Wednesday, 9 March 2011

Feria IV Cinerum - Ash Wednesday

Ash Wednesday is a privileged greater feria. No feast can be celebrated on this day whatever its rank. The liturgical colour of the day is violet.

The third part of the Pontificale Romanum still contains the rite for the Expulsion of Public Penitents - De Expusione Publice Poenitentium ab Ecclesia in feria Quarta Cinerum. In that rite, after Sext, when the bishop was to celebrate Mass this day, the bishop vested in pontificals as far as the dalmatic and then donned a violet cope. Public penitents assembled in sack-cloth in their bare feet and were given a penance for Lent and then were given ashes, which the bishop had blessed. Then followed a ceremony that included the Seven Penitential Psalms and Litany and culminated in them being led, physically, from the church and expelled. The Caermoniale Episcoporum alludes to the Expulsion of Penitents in churches where it is the custom, C.E. Lib II, Cap.18, 2. Although no longer generally practised echoes of the above can be found in today's Liturgy. The Liturgy is interesting too in that much remains of the Office of the Septuagesima season as originally Lent began with the Office of the first Sunday.

The Office of Ash Wednesday begins with Mattins. The invitatory, hymn, antiphon and psalms are from the ferial Office and are those used on other ferial Wednesdays, with nothing particular to Lent. The second scheme of Mattins for Wednesday is used, wherein Psalm 49 is split into three fragments rather than the usual two. The lessons in the nocturn are from a homily of St. Augustine reflecting on the LORD's Sermon on the Mount from St. Matthew's Gospel. The responsories are taken from the third nocturn of Quinquagesima Sunday. At Lauds the second scheme is used (Pss. 50, 64, 100, Canticle of Anna & 145), the antiphon on the Benedictus and collect are proper to the day. After the antiphon on the Benedictus is sung in full after the canticle the choir kneels and the ferial preces are sung. After the collect of the day a commemoration is sung of St. Frances of Rome.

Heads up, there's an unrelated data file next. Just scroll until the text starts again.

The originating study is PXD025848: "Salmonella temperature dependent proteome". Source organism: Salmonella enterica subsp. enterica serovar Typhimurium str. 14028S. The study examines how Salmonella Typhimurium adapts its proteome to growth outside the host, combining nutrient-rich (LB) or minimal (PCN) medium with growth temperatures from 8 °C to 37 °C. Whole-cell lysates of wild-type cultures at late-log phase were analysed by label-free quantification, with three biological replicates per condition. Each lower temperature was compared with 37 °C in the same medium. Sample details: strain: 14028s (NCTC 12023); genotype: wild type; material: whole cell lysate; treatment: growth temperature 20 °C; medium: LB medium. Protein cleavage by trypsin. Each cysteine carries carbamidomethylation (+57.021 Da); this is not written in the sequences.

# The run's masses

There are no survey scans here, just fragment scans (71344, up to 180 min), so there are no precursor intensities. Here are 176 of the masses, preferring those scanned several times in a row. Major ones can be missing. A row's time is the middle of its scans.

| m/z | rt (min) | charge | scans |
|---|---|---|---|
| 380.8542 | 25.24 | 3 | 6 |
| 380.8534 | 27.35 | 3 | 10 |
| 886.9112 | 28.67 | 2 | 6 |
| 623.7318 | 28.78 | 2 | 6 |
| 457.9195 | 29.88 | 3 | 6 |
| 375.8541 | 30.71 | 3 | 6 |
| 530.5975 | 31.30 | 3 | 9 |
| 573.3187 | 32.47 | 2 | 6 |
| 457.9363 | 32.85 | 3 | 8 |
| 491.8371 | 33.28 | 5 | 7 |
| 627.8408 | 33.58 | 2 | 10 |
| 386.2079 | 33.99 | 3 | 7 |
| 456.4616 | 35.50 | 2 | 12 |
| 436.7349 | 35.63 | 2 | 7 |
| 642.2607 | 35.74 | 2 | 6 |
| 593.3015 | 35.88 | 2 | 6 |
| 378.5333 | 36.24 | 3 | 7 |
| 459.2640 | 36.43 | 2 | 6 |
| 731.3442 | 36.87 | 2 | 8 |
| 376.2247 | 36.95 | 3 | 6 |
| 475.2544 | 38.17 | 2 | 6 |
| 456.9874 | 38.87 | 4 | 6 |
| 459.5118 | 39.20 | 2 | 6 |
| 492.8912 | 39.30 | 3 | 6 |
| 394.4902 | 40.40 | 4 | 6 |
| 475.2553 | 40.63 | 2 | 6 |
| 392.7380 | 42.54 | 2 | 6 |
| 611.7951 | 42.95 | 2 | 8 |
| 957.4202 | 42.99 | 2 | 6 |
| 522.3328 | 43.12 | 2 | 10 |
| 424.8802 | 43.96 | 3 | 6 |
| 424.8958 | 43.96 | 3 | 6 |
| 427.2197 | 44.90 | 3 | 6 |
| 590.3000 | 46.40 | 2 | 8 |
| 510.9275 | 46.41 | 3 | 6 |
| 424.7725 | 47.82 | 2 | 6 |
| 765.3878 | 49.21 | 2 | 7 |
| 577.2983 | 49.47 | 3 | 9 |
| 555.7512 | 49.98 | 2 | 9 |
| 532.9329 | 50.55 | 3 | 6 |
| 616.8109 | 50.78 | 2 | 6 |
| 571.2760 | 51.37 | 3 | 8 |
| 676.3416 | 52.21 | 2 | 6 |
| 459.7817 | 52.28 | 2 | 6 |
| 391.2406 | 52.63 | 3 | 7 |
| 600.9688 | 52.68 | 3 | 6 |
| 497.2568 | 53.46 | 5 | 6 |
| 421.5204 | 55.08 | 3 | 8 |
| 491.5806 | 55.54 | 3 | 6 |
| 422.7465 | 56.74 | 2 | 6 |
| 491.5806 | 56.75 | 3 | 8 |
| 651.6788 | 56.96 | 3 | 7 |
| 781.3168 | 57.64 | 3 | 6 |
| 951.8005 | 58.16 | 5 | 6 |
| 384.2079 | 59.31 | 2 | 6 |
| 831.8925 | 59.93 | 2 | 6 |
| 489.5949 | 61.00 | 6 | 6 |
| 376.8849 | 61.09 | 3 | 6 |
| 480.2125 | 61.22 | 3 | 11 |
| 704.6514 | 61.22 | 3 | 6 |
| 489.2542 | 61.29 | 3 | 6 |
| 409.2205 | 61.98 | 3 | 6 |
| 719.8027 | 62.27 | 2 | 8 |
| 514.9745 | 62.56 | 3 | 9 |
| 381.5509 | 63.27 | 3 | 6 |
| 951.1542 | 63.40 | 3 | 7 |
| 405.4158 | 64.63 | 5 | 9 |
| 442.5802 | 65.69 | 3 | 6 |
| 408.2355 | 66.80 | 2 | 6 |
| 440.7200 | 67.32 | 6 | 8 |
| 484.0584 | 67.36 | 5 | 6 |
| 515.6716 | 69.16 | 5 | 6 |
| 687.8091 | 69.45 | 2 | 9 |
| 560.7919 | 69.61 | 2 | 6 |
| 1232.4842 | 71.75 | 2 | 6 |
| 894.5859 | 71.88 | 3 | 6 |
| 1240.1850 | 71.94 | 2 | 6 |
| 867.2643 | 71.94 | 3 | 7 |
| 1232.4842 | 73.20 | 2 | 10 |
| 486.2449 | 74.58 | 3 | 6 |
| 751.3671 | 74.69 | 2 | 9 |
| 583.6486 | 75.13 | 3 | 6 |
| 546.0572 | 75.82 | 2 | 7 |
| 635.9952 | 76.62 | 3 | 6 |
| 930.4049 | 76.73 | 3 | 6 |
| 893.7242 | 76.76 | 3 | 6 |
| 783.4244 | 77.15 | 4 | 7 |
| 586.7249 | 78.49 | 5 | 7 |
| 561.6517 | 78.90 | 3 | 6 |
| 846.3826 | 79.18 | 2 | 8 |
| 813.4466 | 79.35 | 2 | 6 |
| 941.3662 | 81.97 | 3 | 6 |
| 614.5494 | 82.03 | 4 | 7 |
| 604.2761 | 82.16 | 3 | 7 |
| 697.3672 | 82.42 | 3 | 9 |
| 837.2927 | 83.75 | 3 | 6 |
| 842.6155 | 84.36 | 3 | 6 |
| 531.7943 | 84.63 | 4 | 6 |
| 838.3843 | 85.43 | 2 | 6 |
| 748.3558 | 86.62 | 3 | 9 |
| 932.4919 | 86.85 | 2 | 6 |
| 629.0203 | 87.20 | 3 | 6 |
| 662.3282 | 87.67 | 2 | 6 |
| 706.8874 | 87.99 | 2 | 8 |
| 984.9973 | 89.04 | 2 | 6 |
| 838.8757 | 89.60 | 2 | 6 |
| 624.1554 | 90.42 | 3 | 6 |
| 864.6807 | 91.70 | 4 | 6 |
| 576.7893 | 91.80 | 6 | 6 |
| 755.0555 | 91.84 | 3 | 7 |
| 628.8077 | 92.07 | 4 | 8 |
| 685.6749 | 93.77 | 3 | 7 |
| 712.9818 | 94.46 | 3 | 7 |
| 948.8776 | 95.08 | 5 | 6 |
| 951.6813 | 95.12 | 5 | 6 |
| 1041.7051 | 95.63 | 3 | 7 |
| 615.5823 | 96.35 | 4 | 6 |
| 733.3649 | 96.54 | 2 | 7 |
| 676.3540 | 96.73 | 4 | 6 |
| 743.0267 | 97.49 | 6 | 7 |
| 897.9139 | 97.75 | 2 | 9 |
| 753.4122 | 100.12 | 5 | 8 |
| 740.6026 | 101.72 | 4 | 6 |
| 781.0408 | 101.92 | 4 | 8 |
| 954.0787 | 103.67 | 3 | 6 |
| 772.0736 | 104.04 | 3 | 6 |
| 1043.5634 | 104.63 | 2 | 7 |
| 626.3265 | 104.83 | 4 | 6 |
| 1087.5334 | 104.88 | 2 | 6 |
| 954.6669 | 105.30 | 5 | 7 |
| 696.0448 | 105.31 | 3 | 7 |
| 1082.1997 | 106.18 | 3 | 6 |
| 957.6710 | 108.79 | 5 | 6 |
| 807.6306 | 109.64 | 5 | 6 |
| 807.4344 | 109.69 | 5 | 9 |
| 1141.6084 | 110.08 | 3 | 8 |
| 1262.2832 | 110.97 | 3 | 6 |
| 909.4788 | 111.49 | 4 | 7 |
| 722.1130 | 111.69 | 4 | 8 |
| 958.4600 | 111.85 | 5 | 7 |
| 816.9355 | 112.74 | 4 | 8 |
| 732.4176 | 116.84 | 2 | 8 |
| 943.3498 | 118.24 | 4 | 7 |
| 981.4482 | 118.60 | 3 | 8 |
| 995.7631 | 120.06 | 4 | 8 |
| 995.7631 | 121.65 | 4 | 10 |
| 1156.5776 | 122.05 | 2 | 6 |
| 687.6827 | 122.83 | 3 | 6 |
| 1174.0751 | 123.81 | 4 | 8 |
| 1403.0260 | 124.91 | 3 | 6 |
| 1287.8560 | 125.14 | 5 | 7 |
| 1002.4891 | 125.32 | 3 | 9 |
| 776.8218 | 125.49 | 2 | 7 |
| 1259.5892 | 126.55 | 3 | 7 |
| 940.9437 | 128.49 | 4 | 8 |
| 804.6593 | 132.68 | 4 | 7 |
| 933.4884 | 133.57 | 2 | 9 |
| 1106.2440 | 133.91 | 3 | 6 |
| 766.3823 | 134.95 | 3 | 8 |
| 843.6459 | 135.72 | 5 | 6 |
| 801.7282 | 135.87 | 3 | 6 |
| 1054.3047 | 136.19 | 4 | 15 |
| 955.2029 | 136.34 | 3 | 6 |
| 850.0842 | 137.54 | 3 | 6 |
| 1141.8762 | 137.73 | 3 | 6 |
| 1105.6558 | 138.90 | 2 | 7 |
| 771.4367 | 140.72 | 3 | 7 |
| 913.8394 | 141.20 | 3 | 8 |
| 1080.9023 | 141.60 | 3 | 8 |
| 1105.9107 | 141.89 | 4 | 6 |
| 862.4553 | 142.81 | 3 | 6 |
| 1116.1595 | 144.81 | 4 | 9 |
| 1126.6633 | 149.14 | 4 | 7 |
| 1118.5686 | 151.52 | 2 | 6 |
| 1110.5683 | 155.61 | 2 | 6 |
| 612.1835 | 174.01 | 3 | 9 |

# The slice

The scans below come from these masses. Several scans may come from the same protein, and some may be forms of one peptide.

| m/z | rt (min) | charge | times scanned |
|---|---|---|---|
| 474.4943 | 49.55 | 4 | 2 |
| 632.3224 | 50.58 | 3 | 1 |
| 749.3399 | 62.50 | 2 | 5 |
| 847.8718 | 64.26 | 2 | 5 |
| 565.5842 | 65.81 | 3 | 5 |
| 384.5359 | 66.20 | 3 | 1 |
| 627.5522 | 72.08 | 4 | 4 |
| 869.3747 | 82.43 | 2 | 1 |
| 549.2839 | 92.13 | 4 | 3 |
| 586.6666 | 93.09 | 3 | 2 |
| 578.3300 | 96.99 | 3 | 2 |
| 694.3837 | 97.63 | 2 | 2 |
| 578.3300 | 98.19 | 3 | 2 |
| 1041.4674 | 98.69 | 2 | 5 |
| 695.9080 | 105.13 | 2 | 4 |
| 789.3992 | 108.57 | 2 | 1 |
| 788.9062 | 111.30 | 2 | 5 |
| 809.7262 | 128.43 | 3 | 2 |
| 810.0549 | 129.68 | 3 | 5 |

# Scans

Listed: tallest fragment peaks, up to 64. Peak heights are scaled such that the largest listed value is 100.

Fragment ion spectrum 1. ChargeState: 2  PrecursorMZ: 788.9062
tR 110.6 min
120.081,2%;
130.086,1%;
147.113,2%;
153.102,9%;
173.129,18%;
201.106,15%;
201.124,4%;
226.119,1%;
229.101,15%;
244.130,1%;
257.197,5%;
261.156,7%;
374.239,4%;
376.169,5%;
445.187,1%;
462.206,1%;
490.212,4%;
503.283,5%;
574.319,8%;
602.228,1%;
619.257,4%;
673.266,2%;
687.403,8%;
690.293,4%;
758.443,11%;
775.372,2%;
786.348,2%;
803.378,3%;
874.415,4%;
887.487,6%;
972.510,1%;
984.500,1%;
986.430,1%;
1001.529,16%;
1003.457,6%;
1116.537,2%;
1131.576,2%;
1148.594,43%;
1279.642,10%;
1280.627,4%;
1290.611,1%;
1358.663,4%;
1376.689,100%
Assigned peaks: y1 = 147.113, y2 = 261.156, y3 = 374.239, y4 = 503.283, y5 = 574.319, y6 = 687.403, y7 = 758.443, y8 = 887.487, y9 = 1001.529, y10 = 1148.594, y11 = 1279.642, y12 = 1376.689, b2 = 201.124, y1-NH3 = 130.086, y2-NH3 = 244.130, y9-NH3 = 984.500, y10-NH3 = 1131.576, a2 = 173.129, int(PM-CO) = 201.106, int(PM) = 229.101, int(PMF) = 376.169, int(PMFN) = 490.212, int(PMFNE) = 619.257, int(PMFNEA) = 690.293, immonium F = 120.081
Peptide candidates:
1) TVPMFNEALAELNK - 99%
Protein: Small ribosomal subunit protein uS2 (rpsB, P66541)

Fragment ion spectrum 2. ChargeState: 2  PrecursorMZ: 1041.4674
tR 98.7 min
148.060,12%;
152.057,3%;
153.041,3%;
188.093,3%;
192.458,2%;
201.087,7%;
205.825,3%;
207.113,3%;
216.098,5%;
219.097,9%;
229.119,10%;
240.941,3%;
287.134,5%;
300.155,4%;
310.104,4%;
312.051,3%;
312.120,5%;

At the Hours the ferial antiphons and psalter are used. Prime has a fourth psalm displaced from Lauds by the Miserere, so the psalmody at Prime Pss. 25, 51, 52 & 96. At Prime both the Dominical and ferial preces are chanted kneeling, the chapter is the ferial Pacem et veritatem. At the other Hours the short set of ferial preces are chanted with the choir kneeling.

The blessing of Ashes and Mass follows None. The celebrant vests in a violet cope with the deacon and subdeacon wearing violet folded chasubles. The organ is silent following the general rule when folded chasubles are worn. The Ashes, made from the preceding year's Palms, are blessed with four collects of blessing. The short conclusion of these prayers probably indicates the blessing was separated by the Expusion of Penitents from the Mass which follows. The Ashes are imposed whilst two antiphons are chanted Immutemur habitu and Inter vestibulum. These are followed by the poignant responsory Emendemus in melius. The Mass that now immediately follows is proper. The Gloria is not sung. The second collect is of St. Frances of Rome. The preface of Lent is sung. The ferial tones are used for the orations, preface and Pater noster. The choir kneels for the Orations and from the Sanctus until Pax Domini. After the last collect the deacon sings Humiliate capita vestra Deo and the celebrant sings the Oratio super populum. The dismissal is Benedicamus Domino, sung by the deacon facing the celebrant and altar.

Vespers are first Vespers of the following feast of the Forty Martyrs with a corresponding colour change to red. A commemoration of the feria is made (the antiphon at the Magnificat and collect are proper) and of St. Frances of Rome.

In the 'liturgical books of 1962' the ferial preces are sung at Lauds and Vespers only. At Prime there are three psalms 25, 51 & 52 and the chapter is Regi saeculorum. At the blessing of Ashes and Mass the ministers wear dalmatic and tunicle. Judica me Deus etc is omitted from the beginning of Mass. There is one collect. The extended kneeling is omitted with the choir rising at the conclusion of the Canon. The dismissal is Ite missa est. Vespers are of the feria without any commemorations.


Peter said...

If no feast may be celebrated in place of Ash Wednesday, then why are the Vespers of Ash Wednesday not also privileged as the Mass is?

Rubricarius said...


A combination of reasons I suspect including a)that Ash Wednesday doesn't strictly have Vespers; b) the liturgical day beginning at sunset; c) Lent originally not starting until the after the First Sunday.